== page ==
Elections NWT voting site secured by Cloudflare certificate
Journey of online ballot cast in Northwest Territories election.

Did you know a foreign-owned cloud provider has access to NWT’s online votes on their way to the digital ballot box?

When electors in Canada’s Northwest Territories vote online, their ballots pass through Cloudflare servers and are briefly decrypted while in transit.

A couple years ago we wrote a paper about this practice in Australia’s online elections. Now it’s happening in Canada.

What is a web proxy?

As a protection against denial-of-service attacks you can pay cloud providers to act as a kind of friendly man-in-the-middle. That means the voter computers computers do not connect to the voting server. Rather, they connect to Cloudflare, and Cloudflare passes the traffic on.

They do this so they can inject things like inject fingerprinting JavaScript into the web session, which means they need access to application-layer data. So protection necessarily comes in exchange for a high degree of trust.

Read more about Cloudflare’s service here.

Why is this a big deal?

Cloud providers in this context have privileged access to see and change your vote. The legitimacy of the election relies on the assumption they won’t. They say the won’t, and so far we’ve seen nothing to contradict that. But how would you find out if they did? How do you know your counted? And what about the trust assumptions in the company actually running the election? Or its collocation provider? Or the all the organizations with access to emails containing voter login credentials?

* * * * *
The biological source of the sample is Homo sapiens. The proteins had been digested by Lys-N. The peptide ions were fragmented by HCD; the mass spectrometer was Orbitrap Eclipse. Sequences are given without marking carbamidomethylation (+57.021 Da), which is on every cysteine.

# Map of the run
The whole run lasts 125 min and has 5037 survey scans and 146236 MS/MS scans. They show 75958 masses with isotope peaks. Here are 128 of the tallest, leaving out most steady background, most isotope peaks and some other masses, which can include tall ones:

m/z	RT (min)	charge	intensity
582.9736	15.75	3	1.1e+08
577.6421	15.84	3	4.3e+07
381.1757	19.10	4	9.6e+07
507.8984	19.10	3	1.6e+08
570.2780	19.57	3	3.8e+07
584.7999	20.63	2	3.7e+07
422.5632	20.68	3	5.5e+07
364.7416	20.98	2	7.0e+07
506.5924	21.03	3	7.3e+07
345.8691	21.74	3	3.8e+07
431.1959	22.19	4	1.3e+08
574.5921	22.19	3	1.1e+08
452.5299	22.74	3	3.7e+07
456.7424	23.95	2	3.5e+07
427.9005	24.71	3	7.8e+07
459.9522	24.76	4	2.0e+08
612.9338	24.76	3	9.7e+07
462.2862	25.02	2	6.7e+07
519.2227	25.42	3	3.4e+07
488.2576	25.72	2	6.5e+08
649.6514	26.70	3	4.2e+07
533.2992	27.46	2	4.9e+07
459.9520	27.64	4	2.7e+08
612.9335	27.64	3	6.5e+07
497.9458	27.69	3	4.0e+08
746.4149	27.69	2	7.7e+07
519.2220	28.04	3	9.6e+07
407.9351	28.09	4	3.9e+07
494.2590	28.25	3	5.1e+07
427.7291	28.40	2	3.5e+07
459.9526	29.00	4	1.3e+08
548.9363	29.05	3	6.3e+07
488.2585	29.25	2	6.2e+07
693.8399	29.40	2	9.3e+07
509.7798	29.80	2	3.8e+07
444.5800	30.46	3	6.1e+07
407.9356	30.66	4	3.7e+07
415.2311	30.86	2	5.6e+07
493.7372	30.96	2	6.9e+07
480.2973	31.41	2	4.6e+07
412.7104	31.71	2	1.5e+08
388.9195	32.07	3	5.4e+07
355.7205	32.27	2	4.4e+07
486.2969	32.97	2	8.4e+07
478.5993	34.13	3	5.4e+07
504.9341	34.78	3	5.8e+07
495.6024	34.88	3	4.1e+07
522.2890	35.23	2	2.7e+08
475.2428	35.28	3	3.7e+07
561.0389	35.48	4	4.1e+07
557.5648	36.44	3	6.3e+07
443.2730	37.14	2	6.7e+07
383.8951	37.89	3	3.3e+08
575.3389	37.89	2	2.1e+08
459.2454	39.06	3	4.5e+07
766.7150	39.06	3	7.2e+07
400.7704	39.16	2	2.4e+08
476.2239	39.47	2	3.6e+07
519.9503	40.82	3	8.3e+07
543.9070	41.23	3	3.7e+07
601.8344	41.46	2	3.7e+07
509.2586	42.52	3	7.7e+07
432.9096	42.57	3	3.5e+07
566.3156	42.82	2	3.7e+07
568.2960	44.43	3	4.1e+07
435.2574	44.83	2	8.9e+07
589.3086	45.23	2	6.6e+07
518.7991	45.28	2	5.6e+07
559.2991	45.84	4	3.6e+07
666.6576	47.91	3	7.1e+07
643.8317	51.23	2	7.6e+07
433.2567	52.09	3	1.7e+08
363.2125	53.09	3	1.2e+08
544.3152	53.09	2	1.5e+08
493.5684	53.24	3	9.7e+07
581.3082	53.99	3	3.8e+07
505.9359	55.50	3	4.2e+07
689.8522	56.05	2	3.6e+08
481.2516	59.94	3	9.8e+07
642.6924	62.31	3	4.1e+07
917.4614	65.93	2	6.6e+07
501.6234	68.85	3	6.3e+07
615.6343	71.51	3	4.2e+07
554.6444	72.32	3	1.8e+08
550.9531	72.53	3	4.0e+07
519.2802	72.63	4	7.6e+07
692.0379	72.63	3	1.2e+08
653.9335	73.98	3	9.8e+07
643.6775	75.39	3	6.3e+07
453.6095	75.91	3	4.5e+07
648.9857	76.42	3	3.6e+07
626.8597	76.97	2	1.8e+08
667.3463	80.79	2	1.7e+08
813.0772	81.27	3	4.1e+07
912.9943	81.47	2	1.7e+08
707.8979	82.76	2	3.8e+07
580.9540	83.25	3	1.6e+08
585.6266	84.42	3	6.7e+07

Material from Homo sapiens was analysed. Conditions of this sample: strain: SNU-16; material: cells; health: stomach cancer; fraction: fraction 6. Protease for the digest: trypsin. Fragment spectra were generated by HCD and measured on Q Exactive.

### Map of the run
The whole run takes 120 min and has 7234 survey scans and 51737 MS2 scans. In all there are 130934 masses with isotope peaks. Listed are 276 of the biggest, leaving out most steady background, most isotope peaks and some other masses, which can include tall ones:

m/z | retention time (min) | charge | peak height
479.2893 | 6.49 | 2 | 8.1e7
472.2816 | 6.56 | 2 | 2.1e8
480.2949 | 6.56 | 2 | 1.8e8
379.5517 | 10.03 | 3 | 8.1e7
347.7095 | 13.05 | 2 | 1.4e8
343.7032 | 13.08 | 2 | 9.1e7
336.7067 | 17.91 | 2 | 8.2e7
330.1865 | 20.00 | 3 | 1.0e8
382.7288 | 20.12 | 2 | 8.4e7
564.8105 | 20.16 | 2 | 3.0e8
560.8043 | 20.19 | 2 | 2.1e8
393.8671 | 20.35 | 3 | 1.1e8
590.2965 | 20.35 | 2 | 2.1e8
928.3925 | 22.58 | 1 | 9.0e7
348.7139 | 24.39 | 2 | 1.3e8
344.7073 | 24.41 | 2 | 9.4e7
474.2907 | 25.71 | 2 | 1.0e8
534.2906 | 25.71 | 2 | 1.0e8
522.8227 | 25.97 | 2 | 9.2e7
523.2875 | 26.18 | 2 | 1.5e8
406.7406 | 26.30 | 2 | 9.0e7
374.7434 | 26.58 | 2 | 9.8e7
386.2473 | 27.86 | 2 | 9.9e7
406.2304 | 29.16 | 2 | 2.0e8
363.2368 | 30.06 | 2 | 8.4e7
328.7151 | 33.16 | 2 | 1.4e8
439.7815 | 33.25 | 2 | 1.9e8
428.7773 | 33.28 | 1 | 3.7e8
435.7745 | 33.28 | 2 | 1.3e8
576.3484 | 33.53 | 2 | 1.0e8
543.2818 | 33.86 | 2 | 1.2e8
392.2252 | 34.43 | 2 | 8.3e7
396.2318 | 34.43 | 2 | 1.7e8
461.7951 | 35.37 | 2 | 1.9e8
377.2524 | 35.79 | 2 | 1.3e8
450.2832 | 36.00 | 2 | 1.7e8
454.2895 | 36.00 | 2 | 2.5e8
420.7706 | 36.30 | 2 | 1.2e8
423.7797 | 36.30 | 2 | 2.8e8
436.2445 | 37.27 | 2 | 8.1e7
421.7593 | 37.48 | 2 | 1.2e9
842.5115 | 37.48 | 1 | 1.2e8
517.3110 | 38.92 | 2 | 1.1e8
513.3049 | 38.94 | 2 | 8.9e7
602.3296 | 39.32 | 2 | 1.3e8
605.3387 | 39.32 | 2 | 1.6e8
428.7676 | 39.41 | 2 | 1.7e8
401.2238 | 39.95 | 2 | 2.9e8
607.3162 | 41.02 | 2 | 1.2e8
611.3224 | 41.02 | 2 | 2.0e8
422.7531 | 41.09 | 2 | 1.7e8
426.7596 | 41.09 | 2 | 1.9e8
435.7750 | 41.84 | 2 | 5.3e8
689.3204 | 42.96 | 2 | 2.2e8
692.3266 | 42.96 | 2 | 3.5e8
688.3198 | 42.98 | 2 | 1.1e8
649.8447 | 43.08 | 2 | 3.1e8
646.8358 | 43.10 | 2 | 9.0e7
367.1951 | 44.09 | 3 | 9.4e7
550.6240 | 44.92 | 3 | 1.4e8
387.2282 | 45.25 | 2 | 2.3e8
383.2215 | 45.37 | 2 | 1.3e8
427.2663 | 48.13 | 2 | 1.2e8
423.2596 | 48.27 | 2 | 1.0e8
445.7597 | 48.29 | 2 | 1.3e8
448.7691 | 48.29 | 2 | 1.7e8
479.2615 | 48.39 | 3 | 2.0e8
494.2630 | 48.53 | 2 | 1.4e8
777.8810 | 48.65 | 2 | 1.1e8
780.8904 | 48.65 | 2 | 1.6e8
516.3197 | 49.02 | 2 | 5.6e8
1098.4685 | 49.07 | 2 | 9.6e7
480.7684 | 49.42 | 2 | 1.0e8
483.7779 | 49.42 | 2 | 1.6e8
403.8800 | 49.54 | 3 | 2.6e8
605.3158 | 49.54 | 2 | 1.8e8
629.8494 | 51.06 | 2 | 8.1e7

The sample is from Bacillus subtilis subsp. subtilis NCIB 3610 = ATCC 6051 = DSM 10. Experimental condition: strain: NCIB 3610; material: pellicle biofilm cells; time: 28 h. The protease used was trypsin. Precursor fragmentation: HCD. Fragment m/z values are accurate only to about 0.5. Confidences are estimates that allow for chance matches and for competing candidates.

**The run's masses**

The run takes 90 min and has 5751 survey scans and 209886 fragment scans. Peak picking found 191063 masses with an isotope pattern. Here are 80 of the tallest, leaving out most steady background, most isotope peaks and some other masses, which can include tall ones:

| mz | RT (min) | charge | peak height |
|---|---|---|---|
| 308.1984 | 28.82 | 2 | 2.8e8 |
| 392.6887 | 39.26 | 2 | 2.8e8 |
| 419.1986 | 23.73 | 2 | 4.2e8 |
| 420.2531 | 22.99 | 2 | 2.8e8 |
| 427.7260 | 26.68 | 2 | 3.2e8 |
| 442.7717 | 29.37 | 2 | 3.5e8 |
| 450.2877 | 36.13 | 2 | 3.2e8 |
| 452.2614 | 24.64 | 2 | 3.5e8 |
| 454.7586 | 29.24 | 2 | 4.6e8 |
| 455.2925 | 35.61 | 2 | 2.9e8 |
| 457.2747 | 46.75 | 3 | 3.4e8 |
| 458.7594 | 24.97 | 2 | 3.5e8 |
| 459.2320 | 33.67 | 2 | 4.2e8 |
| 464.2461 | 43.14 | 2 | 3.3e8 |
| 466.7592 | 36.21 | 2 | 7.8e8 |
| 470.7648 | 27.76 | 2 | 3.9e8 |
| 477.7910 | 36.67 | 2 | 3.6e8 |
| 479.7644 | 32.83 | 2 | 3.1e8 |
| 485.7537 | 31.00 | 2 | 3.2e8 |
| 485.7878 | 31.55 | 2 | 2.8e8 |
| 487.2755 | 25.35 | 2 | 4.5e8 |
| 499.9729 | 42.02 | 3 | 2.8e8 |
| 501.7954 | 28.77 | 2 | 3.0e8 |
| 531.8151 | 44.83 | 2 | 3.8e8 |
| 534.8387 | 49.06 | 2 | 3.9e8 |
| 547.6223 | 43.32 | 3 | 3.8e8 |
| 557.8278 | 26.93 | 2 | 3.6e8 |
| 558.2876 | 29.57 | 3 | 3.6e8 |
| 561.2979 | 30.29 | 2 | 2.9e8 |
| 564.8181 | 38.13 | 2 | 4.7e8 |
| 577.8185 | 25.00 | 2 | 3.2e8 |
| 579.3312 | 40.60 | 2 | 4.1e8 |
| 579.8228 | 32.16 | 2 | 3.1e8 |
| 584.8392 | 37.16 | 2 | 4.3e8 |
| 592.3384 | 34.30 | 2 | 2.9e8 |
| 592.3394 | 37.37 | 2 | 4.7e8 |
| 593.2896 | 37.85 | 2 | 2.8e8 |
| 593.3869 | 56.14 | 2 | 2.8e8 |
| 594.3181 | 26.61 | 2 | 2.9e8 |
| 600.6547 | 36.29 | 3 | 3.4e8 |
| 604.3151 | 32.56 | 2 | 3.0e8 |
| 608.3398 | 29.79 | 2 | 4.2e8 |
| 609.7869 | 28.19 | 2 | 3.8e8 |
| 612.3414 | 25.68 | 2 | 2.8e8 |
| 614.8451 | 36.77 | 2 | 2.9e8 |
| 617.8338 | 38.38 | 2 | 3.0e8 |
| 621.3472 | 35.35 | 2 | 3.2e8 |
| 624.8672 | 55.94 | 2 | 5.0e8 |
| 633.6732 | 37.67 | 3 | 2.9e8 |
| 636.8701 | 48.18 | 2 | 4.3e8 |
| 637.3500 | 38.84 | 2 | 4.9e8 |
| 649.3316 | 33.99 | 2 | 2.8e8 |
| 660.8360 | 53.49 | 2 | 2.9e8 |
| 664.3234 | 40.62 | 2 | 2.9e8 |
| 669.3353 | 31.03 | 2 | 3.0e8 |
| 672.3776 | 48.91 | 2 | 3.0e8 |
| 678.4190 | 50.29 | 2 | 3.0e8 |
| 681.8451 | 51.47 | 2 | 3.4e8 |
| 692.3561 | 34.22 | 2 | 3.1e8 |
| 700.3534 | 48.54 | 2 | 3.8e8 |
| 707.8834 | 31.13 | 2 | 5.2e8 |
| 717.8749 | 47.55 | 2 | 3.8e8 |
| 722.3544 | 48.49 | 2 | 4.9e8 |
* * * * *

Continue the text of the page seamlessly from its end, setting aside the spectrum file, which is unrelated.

You might reasonably ask whether all these trust assumptions are appropriate for an election of a sub-national legislature of an advanced democracy.

But before we can even have that conversation, we need to know what’s happening under the hood. Maybe we as a society are ok with relaxing some properties like the secret ballot. Or maybe we’re not. My sense is not. Either way we need the cards on the table. We need the public’s informed conesent. It’s their election after all. Here’s the thing.

Online elections are no longer local elections, so we need to know: Where does my ballot go when I cast it? Who exactly has access to it? Which laws are they subject to? What trust assumptions do we have to make?

If we’re going to do online voting we will be made to confront these issues sooner or later. The only question is whether we do it before the first ballot is cast, or after the first major controversy arises.